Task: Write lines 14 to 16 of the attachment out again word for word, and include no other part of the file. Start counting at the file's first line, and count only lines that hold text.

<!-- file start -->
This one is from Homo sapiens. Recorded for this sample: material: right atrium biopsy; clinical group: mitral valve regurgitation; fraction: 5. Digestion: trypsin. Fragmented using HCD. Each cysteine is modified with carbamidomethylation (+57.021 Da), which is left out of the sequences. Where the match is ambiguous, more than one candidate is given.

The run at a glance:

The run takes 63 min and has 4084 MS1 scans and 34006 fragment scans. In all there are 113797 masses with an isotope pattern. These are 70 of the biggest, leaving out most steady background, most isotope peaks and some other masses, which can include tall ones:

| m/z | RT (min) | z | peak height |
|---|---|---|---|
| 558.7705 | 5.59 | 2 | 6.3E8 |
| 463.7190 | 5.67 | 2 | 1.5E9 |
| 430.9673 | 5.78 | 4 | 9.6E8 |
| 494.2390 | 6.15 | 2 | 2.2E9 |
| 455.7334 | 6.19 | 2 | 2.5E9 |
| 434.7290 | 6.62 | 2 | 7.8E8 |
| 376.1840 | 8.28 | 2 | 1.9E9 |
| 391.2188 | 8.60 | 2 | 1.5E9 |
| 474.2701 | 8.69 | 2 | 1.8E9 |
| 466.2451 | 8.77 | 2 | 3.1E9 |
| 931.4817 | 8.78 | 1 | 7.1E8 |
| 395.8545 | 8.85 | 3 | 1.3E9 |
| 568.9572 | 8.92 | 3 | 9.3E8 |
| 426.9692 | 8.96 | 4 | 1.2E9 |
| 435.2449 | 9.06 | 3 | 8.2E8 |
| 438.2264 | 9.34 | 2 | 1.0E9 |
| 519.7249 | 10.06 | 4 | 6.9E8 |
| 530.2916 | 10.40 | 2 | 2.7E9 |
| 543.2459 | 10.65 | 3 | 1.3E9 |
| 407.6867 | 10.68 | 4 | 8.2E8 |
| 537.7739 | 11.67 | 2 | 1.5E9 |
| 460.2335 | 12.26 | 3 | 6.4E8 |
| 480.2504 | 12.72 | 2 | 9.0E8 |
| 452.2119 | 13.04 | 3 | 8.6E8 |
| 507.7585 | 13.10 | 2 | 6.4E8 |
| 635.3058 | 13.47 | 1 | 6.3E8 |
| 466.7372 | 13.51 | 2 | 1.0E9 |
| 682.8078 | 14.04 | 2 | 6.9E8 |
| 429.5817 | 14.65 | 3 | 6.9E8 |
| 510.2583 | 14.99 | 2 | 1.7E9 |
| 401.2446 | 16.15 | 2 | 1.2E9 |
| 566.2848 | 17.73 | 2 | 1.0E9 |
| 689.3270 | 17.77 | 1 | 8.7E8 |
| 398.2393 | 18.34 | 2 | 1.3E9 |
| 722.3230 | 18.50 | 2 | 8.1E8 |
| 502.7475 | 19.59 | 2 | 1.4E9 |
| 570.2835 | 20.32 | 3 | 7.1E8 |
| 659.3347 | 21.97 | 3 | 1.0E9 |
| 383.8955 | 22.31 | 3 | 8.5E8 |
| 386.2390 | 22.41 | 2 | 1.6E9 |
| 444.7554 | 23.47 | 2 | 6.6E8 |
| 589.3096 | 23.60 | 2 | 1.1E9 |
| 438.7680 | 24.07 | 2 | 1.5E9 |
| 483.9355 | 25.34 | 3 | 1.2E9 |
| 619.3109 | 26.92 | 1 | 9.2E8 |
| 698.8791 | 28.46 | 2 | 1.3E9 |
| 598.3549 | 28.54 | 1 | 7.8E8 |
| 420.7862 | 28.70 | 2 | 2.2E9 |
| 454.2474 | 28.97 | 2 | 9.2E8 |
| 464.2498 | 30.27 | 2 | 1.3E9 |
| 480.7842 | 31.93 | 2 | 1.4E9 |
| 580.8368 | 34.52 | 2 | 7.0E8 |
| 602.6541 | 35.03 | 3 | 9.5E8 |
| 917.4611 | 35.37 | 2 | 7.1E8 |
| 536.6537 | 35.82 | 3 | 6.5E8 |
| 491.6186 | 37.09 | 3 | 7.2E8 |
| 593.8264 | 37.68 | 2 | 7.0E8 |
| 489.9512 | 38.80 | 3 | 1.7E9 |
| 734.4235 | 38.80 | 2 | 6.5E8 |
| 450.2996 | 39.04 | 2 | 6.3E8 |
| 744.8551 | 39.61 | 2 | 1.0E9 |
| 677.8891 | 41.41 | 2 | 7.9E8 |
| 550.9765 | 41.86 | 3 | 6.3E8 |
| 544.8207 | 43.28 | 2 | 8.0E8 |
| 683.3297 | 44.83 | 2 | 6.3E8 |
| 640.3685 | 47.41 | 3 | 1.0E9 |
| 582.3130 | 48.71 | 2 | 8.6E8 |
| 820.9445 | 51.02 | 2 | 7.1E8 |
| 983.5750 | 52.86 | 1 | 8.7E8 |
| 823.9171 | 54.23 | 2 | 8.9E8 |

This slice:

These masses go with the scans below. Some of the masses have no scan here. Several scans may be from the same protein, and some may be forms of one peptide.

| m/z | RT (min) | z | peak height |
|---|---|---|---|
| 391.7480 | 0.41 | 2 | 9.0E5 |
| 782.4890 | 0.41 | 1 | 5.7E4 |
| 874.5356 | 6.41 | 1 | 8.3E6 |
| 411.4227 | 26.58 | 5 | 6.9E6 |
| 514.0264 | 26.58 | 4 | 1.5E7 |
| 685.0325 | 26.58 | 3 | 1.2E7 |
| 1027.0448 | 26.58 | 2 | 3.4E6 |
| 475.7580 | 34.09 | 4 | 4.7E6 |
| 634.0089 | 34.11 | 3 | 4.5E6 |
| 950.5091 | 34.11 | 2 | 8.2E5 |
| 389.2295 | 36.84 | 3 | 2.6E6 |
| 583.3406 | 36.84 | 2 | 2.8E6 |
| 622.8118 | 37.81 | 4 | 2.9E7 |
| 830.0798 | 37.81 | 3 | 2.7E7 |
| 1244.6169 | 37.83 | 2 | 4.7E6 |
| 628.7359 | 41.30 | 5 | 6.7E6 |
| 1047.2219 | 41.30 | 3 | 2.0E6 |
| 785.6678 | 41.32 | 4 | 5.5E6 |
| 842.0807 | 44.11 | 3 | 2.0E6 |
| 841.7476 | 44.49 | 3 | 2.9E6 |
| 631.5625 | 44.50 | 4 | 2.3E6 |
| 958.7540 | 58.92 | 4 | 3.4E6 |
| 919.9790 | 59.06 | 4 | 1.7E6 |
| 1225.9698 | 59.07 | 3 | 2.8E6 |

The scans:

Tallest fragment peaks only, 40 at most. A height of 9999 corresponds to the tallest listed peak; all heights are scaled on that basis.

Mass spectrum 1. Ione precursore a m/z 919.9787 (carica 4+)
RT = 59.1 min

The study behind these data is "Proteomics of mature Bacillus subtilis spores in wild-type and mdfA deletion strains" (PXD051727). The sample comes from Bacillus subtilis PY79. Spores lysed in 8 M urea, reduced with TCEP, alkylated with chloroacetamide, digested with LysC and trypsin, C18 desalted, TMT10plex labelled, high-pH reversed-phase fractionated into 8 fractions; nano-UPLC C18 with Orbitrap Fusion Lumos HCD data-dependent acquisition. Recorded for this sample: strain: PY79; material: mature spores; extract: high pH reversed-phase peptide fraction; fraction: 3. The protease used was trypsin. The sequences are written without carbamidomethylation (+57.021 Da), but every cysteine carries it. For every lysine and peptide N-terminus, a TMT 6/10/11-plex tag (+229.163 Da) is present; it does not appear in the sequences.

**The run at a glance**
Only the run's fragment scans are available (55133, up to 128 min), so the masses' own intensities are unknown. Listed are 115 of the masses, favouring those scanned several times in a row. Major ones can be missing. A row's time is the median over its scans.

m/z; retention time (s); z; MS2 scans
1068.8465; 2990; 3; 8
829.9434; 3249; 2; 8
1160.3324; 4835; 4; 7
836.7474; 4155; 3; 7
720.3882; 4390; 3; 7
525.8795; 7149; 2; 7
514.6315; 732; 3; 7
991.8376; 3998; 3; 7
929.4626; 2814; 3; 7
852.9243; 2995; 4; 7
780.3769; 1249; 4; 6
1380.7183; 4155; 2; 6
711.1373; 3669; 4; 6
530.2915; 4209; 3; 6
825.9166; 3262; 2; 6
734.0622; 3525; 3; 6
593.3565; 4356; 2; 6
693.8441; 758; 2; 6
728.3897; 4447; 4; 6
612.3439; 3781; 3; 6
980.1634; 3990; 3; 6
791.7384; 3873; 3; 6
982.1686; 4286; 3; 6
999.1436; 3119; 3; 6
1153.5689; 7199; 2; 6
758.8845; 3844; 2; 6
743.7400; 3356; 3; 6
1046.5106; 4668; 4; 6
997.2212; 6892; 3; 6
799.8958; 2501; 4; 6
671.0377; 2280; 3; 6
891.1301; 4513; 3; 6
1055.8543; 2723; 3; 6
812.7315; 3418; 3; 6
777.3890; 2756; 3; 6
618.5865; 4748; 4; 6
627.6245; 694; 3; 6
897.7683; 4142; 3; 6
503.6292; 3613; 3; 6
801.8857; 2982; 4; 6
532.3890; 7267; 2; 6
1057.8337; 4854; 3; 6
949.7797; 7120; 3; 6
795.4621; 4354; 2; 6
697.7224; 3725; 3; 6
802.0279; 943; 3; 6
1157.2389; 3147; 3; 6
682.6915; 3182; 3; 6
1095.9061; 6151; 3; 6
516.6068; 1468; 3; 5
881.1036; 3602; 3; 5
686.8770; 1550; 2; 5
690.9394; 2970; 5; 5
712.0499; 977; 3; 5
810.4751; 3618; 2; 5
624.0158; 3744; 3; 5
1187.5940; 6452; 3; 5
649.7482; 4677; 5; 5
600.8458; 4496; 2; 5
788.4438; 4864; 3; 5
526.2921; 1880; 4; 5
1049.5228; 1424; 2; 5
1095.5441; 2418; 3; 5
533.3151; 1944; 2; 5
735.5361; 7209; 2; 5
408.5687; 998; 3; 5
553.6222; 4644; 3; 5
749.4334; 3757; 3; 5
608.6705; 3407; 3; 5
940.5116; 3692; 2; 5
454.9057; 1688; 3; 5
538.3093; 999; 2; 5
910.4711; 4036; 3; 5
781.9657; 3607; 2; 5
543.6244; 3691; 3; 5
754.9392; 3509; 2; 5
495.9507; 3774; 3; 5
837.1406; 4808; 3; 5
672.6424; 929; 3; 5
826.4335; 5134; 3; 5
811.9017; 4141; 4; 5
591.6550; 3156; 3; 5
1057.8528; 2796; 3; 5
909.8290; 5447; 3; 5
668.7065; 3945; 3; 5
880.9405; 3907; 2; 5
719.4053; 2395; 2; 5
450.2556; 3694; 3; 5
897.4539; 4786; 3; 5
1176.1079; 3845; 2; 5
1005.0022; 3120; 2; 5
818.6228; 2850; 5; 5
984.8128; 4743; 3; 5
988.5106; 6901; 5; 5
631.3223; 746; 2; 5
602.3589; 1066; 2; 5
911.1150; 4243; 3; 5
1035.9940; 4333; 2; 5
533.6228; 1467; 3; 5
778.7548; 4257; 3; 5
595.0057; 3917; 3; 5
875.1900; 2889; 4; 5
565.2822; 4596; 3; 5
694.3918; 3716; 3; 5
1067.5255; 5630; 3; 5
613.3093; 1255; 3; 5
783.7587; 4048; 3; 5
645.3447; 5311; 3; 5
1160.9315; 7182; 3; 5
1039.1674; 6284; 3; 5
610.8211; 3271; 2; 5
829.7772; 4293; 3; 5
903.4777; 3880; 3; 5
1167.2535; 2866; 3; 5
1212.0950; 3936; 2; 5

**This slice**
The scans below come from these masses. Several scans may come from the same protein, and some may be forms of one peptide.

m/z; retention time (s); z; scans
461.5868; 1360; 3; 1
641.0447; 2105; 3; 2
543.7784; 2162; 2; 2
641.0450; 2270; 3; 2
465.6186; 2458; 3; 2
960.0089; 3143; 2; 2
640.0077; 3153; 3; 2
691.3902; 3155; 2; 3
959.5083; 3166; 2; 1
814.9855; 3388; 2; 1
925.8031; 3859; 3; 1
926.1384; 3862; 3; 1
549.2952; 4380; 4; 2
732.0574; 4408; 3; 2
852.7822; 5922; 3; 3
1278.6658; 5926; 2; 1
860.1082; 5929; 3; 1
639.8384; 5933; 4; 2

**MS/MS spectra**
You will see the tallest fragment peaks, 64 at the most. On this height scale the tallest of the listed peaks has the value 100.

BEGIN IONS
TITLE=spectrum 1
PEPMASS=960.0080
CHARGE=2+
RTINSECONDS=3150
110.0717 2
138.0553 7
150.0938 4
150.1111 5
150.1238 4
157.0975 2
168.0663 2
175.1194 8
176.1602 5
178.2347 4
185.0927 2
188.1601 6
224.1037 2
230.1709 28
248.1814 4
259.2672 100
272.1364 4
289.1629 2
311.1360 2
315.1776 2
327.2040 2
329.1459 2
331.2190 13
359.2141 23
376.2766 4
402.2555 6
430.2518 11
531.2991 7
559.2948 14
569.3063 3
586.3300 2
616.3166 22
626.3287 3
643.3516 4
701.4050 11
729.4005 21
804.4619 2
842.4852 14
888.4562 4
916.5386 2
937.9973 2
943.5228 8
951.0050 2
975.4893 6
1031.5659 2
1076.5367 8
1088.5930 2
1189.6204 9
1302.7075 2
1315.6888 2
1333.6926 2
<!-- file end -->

| 474.2701 | 8.69 | 2 | 1.8E9 |
| 466.2451 | 8.77 | 2 | 3.1E9 |
| 931.4817 | 8.78 | 1 | 7.1E8 |